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Tomfoolery: Brady admits he ‘might have’ fumbled in famous Tuck Rule game

Some fun with a TIkTok prompt on the rule that sparked the legacy of the seven-time Super Bowl winner and the Patriots dynasty.
Then-Patriots quarterback Tom Brady (12) loses the ball after being brought down by the Raiders' Charles Woodson, right, while Greg Biekert (54) moves to recover the ball in the fourth quarter of their AFC division playoff game. The play was appealed, and the Patriots retained possession. And the Tuck Rule was born.
Then-Patriots quarterback Tom Brady (12) loses the ball after being brought down by the Raiders' Charles Woodson, right, while Greg Biekert (54) moves to recover the ball in the fourth quarter of their AFC division playoff game. The play was appealed, and the Patriots retained possession. And the Tuck Rule was born. [ ELISE AMENDOLA | Associated Press (2002) ]
Published May 6|Updated May 6

TAMPA — It took more than 20 years, but Tom Brady has made a shocking revelation. Or he was just using his social media platform to rile up Raiders fans all over again.

“The Tuck Rule game against the Raiders ... it might have been a fumble,” Brady said on social media Thursday following a TikTok prompt by Justin Bieber “to tell me something honest.”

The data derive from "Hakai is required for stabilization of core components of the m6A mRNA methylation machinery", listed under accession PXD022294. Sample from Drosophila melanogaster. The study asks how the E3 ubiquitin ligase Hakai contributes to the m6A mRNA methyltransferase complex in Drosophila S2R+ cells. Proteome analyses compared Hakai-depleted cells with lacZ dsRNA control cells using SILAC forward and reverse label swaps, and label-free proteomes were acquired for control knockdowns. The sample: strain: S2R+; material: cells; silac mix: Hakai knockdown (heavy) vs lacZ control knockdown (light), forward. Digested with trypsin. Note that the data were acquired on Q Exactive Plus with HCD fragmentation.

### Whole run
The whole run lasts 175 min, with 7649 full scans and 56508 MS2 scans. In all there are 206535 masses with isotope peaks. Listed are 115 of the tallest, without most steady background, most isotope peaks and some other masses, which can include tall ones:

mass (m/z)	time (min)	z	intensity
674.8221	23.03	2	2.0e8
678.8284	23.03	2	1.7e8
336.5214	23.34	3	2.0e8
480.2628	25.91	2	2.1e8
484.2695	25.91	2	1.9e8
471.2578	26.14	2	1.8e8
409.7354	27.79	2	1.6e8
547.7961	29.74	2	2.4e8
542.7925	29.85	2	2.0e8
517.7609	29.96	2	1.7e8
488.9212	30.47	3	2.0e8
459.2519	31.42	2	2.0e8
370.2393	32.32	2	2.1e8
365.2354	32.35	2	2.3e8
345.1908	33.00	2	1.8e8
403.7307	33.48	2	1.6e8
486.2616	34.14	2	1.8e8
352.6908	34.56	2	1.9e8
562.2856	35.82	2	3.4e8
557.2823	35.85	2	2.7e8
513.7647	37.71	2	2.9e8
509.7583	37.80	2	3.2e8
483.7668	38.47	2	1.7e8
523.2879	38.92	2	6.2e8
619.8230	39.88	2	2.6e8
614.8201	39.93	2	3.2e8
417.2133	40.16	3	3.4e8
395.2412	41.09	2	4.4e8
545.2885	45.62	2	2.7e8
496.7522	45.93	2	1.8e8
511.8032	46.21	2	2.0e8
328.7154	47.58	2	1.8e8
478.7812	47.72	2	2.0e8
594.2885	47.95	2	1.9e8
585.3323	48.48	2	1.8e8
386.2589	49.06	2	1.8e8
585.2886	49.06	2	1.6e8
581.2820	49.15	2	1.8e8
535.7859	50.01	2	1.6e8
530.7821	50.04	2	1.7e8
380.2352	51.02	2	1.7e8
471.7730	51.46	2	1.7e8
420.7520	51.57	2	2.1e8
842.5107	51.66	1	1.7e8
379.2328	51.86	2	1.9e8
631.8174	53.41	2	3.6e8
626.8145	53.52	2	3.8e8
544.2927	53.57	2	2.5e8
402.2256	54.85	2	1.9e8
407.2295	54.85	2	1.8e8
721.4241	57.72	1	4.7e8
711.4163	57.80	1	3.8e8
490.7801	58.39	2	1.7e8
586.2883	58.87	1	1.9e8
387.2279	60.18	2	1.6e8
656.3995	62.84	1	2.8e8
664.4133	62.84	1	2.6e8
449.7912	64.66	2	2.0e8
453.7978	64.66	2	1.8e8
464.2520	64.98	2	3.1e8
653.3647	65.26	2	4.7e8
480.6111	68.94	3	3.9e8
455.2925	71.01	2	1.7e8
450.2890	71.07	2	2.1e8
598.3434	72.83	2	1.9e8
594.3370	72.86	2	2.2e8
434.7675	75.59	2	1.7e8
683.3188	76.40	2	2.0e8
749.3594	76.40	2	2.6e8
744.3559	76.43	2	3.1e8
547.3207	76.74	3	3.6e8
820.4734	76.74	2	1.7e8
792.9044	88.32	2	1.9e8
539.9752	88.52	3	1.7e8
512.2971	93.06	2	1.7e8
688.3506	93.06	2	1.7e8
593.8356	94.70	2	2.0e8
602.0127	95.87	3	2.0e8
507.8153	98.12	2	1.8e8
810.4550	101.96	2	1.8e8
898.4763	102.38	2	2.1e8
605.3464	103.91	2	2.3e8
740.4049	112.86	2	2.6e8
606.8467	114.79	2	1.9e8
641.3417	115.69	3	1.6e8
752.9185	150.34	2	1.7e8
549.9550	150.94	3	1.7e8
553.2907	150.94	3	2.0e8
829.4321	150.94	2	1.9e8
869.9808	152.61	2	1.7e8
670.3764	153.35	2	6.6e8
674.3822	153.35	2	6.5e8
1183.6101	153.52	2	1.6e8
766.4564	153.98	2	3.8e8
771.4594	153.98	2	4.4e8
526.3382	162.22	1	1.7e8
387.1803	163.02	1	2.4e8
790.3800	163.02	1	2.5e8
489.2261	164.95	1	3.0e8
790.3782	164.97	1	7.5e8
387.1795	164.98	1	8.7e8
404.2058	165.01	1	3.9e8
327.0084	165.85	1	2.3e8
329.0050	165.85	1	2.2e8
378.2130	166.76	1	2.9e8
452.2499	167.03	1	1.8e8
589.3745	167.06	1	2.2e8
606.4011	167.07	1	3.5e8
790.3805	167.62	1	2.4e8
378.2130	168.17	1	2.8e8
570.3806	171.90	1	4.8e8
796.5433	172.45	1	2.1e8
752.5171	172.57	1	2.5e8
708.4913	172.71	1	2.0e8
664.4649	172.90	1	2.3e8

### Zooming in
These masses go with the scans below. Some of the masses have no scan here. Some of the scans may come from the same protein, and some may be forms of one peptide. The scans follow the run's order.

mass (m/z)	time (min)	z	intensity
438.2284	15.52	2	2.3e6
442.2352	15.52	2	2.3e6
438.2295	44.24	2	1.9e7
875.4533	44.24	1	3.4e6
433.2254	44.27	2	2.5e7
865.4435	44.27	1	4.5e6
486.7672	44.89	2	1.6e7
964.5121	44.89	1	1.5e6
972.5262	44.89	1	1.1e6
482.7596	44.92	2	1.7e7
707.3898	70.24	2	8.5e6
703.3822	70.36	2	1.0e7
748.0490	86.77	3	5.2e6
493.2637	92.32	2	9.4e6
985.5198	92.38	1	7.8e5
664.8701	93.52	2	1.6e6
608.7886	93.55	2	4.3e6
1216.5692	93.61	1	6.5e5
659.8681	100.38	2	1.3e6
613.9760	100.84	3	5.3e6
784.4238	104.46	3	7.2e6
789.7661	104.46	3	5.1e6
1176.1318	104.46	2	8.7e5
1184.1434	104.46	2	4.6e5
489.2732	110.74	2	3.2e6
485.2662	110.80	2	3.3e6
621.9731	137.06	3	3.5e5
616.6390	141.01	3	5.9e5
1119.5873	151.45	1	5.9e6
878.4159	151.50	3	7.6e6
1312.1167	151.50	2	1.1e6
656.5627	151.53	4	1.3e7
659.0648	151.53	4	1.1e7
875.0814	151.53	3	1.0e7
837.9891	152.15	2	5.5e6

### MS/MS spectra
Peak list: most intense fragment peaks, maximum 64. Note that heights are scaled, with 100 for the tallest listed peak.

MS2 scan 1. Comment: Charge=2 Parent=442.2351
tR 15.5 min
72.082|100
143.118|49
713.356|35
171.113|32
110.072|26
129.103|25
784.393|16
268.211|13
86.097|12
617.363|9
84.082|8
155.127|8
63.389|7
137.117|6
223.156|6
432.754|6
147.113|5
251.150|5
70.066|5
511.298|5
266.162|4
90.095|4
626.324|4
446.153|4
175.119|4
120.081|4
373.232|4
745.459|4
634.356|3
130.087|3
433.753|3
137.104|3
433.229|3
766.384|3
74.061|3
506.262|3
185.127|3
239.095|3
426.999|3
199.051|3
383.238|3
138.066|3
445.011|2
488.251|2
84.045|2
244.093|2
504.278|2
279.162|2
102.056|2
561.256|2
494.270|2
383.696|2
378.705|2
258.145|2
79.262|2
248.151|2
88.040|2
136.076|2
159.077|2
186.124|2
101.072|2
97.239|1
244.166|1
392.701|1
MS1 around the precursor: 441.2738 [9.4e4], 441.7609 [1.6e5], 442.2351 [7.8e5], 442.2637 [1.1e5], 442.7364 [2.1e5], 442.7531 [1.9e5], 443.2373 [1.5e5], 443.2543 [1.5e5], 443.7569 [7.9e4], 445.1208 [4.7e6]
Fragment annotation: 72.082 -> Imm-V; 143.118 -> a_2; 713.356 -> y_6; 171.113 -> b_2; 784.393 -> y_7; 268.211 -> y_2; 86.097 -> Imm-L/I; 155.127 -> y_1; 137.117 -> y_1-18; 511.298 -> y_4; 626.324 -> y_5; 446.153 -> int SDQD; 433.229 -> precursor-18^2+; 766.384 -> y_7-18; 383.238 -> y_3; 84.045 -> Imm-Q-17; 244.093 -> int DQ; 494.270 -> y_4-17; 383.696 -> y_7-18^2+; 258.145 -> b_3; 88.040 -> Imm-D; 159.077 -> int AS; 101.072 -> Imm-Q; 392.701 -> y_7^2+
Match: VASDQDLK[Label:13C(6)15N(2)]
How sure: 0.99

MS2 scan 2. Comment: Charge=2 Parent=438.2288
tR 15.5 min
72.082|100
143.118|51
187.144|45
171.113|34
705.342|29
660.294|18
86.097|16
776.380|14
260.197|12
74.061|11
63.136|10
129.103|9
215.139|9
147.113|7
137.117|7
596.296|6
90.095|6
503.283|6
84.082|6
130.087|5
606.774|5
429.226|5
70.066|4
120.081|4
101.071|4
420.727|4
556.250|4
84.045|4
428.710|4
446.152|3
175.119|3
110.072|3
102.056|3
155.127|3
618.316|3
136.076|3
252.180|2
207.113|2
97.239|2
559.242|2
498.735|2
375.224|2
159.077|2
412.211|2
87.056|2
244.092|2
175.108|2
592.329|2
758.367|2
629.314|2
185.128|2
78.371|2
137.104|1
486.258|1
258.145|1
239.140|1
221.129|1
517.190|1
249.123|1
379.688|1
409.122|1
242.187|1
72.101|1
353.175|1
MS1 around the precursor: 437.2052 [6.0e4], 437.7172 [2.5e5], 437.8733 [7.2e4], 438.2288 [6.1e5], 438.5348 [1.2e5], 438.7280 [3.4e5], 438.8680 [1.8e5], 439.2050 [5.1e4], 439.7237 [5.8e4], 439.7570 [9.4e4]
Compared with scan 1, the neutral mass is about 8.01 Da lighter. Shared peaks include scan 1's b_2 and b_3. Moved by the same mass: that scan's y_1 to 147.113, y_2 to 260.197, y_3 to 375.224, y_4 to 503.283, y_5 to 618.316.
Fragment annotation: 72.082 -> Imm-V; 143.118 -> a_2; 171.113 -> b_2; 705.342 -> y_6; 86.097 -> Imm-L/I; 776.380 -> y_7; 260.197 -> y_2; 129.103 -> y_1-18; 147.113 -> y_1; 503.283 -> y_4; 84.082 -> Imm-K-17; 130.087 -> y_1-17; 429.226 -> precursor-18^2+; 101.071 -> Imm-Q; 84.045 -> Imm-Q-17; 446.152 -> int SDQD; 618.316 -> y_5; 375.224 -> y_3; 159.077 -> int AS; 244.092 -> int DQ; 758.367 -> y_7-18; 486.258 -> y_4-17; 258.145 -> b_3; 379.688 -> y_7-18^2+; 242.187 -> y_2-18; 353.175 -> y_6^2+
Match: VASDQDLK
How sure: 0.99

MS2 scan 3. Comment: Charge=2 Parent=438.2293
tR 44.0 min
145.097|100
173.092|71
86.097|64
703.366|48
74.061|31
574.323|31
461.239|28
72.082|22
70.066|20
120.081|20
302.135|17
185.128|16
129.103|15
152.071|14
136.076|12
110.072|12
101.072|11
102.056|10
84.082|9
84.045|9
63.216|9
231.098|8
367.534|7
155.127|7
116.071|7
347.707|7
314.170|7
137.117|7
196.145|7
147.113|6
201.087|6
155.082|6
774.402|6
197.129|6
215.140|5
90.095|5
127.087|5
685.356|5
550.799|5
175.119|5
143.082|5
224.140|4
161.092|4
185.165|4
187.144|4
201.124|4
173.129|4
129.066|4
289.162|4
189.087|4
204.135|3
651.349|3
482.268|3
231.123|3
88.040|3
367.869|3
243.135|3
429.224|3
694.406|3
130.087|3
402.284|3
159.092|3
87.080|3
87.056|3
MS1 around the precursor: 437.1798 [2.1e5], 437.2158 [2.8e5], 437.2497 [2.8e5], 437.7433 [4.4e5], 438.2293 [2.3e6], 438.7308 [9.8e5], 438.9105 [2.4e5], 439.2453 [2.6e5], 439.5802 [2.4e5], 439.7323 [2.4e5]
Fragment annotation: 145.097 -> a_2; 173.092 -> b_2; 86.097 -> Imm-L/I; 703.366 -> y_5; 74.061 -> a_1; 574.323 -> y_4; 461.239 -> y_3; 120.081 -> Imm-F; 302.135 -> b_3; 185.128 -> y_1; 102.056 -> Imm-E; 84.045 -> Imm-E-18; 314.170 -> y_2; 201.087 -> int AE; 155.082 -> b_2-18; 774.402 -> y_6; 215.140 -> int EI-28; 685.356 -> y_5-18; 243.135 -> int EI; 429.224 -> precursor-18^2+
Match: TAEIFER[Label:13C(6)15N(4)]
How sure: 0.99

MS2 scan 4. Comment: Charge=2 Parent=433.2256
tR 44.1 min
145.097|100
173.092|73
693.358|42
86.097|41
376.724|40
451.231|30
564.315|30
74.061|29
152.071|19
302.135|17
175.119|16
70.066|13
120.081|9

The “Tuck Rule” was used to reverse what appeared to be a fumble by Brady during the 2001 AFC division playoff game between the Patriots and Raiders.

It reversed the fortunes of both franchises.

In that game, the Patriots trailed the Raiders 13-10 with 1:50 remaining in the fourth quarter at a snowy Foxoboro Stadium.

Brady dropped back to pass and was hit by former Michigan teammate Charles Woodson. Brady lost possession of the football and it was recovered by the Raiders’ Greg Biekert.

The ruling on the field was a fumble, but the change of possession inside of two minutes allowed it to be reviewed by instant replay.

This is the Tuck Rule: “When a player is holding onto the ball to pass it forward, any intentional forward movement of his arm starts a forward pass, even if the player loses possession of the ball attempting to tuck it back toward his body. Also, if a player has tucked the ball into his body and then loses possession, it is a fumble.”

Officials reversed the call on the field and ruled it was an incomplete pass. Brady drove the Patriots into field-goal range for Adam Vinatieri, who sent the game into overtime with a 45-yard field goal.

Then in the extra period, Vinatieri connected on a 23-yard field goal to win the game for the Patriots over Jon Gruden’s Raiders.

New England went on to win Super Bowl 36, beginning a run of six NFL titles for Brady and Bill Belichick.

The ruling may have changed the direction of three franchises.

Gruden went to the Bucs, where he won Super Bowl 37 the next season.

Brady attempted to make a clarification later on Twitter.

“I said might. Such a tough call,” Brady said. “No choice but to accept the officials’ probably correct decision.”

Too soon, Raiders fans?

• • •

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